See How a Single Cell Dies in Gory, Intricate Detail

tail-spike cell c. elegans
A tail-spike cell in C. elegans nears the end of its life. The core of the cell will roll into a sphere and disintegrate, while the tail will turn into beadlike lumps that are then engulfed by immune cells called phagocytes. (Image credit: Laboratory of Developmental Genetics at The Rockefeller University)

Today alone, some 50 billion cellular corpses will pile up inside you — and somebody has to clean them up.

Scientists have long known that special immune cells called phagocytes serve as the body’s waste management crew, tirelessly patrolling your tissues and hoovering up remnants of dead cells, invading bacteria and, sometimes, tattoo ink. Still, how exactly these amoeba-like phagocytes do their job remains somewhat mysterious. 

In a paper published March 19 in the journal Nature Cell Biology, researchers added a new piece to the puzzle of how cells dispose of their dead. By watching an unusual cell death process over and over in a microscopic worm, biologists from The Rockefeller University have discovered that some cells rip themselves apart bit-by-bit in order to attract certain specialized proteins in phagocytes that will gobble them up and carry them away.

Watching cellular suicide

In the new study, researchers watched cells grow and die inside several specimens of Caenorhabditis elegans, a microscopic roundworm regularly used in scientific experiments. The team focused on a special type of cell called the tail-spike cell, identifiable by a long, pointed tail like you might see in a child's drawing of a devil. Roundwormsemploy these cells as scaffolding while forming their own tails; after a worm's tail is fully grown, the tail-spike cells heave a sigh and self-destruct through apoptosis.

Watching through a custom-built microscope, the researchers captured this moment of cell death in 14 different worm specimens. As the dying cell slowly ripped itself into pieces, the researchers saw an unusual and intricate process unfold.

"Curiously, the middle of the cell is spliced out first," lead study author Piya Ghose, a postdoctoral fellow at The Rockefeller University in New York City, said in a statement.

After the cell's main core split apart from its spiky tail, the two sections began to degenerate separately. While the core rolled up into a sphere and slowly disintegrated, the tail began to break up into little, bead-like lumps and the pointed tip retracted into a ball. Eventually, phagocytes descended to engulf the little-bitty pieces. The whole process took about three hours.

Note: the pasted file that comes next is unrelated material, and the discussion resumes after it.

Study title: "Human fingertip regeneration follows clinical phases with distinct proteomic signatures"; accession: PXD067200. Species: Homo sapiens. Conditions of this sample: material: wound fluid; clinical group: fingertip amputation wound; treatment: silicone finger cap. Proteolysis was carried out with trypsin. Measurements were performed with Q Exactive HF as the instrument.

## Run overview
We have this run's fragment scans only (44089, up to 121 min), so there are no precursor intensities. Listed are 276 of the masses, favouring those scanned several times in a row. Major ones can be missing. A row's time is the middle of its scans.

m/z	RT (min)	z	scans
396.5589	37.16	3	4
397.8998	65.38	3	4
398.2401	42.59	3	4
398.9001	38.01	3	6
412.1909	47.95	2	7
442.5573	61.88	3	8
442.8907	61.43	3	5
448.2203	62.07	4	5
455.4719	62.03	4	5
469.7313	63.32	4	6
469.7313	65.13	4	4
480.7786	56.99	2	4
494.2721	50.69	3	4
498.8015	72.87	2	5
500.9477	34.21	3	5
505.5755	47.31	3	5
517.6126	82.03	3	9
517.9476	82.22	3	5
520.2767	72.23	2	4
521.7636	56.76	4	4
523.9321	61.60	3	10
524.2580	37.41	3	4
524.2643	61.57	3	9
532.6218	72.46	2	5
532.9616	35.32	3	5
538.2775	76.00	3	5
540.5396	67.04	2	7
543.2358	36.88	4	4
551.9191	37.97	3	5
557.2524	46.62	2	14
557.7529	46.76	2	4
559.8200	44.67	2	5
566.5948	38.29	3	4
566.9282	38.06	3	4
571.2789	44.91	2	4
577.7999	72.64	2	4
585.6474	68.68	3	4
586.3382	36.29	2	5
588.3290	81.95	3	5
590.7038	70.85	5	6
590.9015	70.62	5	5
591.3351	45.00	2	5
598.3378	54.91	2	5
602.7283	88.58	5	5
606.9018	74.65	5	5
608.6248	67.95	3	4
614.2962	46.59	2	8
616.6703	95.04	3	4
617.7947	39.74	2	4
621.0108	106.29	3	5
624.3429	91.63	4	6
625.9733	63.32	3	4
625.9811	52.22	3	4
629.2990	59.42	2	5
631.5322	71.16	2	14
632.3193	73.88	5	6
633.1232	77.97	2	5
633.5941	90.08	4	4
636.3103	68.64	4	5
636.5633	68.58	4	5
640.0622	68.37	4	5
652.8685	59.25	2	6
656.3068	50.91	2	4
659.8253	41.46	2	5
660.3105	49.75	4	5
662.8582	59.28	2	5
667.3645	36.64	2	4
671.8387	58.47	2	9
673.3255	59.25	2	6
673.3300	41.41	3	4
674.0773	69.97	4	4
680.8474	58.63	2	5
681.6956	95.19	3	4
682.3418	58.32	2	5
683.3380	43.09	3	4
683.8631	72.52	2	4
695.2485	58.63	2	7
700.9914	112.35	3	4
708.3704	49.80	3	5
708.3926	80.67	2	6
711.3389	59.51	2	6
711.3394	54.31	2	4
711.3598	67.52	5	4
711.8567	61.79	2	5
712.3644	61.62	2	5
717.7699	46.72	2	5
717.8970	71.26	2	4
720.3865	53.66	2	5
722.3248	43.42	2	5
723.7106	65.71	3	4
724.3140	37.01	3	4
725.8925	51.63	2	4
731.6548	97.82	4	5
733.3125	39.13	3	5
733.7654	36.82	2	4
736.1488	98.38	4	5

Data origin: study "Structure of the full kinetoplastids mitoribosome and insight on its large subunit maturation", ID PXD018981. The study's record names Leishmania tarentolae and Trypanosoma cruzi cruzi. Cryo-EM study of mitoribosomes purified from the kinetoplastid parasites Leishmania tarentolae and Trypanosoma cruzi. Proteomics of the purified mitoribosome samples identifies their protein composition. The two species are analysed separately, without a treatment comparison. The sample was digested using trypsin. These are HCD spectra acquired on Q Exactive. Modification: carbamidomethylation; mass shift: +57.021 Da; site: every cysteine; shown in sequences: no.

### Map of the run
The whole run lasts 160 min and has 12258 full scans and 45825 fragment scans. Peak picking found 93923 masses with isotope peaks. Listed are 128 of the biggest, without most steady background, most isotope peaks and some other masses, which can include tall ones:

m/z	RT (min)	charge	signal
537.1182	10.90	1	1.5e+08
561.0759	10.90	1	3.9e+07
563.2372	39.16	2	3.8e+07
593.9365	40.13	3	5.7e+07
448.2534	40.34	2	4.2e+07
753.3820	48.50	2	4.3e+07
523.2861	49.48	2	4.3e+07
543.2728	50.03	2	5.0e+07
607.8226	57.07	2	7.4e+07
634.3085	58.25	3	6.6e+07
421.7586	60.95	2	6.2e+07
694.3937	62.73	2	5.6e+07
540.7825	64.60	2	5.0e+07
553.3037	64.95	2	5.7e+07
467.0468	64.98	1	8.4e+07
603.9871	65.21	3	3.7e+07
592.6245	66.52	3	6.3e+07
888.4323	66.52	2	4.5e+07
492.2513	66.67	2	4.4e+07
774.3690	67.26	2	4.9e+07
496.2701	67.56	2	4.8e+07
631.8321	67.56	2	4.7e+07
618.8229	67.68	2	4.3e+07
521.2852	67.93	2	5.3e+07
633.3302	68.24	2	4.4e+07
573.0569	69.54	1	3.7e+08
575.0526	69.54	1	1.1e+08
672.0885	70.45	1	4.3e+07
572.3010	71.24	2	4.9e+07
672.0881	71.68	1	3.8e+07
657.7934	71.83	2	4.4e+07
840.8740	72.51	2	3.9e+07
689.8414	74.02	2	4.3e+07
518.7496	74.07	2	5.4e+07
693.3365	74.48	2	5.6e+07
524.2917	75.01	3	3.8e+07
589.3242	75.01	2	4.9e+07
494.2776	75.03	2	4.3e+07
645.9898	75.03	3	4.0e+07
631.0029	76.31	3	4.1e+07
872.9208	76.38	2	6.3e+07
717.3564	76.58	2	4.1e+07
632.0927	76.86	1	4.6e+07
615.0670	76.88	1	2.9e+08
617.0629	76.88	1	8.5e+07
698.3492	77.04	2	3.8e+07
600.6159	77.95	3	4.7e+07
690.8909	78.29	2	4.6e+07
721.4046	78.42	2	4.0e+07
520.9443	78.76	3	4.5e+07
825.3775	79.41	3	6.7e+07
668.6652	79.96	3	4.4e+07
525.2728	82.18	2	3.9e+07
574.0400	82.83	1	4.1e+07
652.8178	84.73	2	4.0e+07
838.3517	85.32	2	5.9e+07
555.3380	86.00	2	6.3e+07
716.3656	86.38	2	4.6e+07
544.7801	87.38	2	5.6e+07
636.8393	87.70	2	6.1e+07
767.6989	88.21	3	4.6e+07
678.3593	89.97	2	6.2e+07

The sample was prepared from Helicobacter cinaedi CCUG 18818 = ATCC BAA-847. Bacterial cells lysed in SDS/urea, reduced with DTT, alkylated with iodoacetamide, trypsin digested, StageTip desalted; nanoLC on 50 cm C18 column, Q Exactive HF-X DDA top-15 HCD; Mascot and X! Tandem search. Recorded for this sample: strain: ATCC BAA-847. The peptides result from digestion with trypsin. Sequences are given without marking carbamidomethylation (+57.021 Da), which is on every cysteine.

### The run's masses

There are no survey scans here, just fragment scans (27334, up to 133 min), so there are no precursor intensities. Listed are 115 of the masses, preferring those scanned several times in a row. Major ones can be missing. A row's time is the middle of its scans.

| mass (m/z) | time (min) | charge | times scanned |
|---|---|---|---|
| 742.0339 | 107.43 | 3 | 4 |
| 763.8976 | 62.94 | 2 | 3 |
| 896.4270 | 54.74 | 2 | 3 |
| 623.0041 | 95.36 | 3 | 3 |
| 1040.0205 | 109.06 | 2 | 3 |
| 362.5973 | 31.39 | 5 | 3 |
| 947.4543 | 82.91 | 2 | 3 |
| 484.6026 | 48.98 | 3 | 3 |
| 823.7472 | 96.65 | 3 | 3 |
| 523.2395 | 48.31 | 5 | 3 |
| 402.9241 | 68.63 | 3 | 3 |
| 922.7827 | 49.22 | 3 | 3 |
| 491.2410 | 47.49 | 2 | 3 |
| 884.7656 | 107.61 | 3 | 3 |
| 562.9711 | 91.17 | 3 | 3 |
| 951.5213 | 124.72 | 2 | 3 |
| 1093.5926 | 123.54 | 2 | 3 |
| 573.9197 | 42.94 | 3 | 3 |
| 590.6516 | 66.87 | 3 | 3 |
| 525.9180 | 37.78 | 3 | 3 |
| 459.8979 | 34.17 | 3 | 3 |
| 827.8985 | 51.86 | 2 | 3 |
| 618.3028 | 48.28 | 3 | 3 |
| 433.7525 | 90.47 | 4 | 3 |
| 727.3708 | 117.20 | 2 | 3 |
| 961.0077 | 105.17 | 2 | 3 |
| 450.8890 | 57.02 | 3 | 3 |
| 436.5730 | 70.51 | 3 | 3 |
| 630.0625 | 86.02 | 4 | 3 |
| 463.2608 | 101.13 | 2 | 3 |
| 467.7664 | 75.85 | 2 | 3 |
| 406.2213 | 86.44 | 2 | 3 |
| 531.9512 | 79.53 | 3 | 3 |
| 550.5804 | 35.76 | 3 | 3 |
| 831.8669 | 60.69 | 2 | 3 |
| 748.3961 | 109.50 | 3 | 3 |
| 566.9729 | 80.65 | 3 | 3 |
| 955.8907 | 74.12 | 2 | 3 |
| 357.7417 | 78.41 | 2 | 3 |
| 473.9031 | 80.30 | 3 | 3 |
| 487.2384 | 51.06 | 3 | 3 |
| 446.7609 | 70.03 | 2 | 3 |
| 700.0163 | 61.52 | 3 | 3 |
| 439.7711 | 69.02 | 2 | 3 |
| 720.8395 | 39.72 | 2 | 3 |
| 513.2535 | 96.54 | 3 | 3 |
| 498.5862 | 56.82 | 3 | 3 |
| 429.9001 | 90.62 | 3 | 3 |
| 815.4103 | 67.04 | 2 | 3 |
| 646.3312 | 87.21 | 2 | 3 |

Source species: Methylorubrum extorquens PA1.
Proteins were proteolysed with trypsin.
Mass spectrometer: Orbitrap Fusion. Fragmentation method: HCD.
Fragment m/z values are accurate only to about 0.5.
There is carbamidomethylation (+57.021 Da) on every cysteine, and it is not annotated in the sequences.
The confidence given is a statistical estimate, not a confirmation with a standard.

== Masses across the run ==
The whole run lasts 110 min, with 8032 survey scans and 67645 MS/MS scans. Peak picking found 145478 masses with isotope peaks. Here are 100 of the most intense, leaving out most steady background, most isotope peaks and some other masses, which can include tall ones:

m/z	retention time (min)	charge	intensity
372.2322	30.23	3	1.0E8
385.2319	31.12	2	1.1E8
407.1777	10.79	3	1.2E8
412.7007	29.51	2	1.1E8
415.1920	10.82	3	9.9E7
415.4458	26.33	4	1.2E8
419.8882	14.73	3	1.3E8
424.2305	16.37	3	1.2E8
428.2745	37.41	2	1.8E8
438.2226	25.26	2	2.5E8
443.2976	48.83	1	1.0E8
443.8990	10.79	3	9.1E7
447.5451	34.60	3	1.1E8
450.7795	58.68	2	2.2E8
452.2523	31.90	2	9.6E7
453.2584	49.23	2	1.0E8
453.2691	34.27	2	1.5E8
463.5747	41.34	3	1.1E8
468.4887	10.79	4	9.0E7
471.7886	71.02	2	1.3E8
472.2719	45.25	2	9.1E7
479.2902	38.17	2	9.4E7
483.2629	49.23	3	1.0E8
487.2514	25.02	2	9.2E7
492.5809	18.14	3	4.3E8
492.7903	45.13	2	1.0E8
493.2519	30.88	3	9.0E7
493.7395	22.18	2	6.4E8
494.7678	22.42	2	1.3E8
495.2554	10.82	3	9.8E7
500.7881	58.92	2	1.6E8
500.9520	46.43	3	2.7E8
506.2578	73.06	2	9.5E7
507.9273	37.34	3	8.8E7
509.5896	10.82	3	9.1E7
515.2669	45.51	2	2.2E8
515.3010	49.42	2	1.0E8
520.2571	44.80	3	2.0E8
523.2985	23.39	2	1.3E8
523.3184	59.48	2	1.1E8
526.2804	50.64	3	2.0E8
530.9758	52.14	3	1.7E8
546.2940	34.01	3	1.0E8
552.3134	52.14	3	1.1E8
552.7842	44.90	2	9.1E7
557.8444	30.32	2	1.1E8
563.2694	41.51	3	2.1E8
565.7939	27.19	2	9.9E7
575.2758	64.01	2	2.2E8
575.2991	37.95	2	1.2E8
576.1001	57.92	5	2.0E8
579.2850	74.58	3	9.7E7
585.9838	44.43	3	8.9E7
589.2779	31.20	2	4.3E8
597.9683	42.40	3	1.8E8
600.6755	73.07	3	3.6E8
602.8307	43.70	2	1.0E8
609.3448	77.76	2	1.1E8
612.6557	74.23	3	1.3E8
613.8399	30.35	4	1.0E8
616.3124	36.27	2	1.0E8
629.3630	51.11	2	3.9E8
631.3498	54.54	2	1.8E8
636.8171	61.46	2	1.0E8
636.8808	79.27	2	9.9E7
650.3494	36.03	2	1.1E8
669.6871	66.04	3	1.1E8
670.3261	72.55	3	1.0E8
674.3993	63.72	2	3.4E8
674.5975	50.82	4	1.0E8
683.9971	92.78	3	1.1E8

A pattern in the victims

Wondering whether this was a fluke or a process common to many cell types, the researchers turned their microscope to another complex cell — a neuron that only survives in male roundworms — and watched the death unfold. Sure enough, the neuron died and disintegrated in a series of separate stages, just as the tail-spike cell had.

"Since we see this phenomenon in two different cell types with complicated shapes, it is conceivable that similar death events occur in many animals, and perhaps even in human disease," study co-author Shai Shaham, the head of The Rockefeller University's Laboratory of Developmental Genetics, said in a statement.

Studying this process allowed Shaham and his team to identify specific proteins involved in specific phases of cellular corpse disposal. A protein called EFF-1, for example, appeared to be crucial in corpse-cleanup by allowing phagocytes to seal dead cell remnants within its encircling pseudopods, or makeshift arms, enabling them to quickly scarf down the pieces.

Mutations in this protein resulted in a dangerous breakdown of dead cell cleanup, the researchers wrote. Further investigation into these processes could help researchers identify where and why phagocytosis breaks down in humans.

"There is a lot we don't understand about this remarkable death process," Shaham said, "and we are hot on the trail of additional players."

Originally published on Live Science.

Brandon Specktor

Brandon is the space/physics editor at Live Science. His writing has appeared in The Washington Post, Reader's Digest,, the Richard Dawkins Foundation website and other outlets. He holds a bachelor's degree in creative writing from the University of Arizona, with minors in journalism and media arts. He enjoys writing most about space, geoscience and the mysteries of the universe.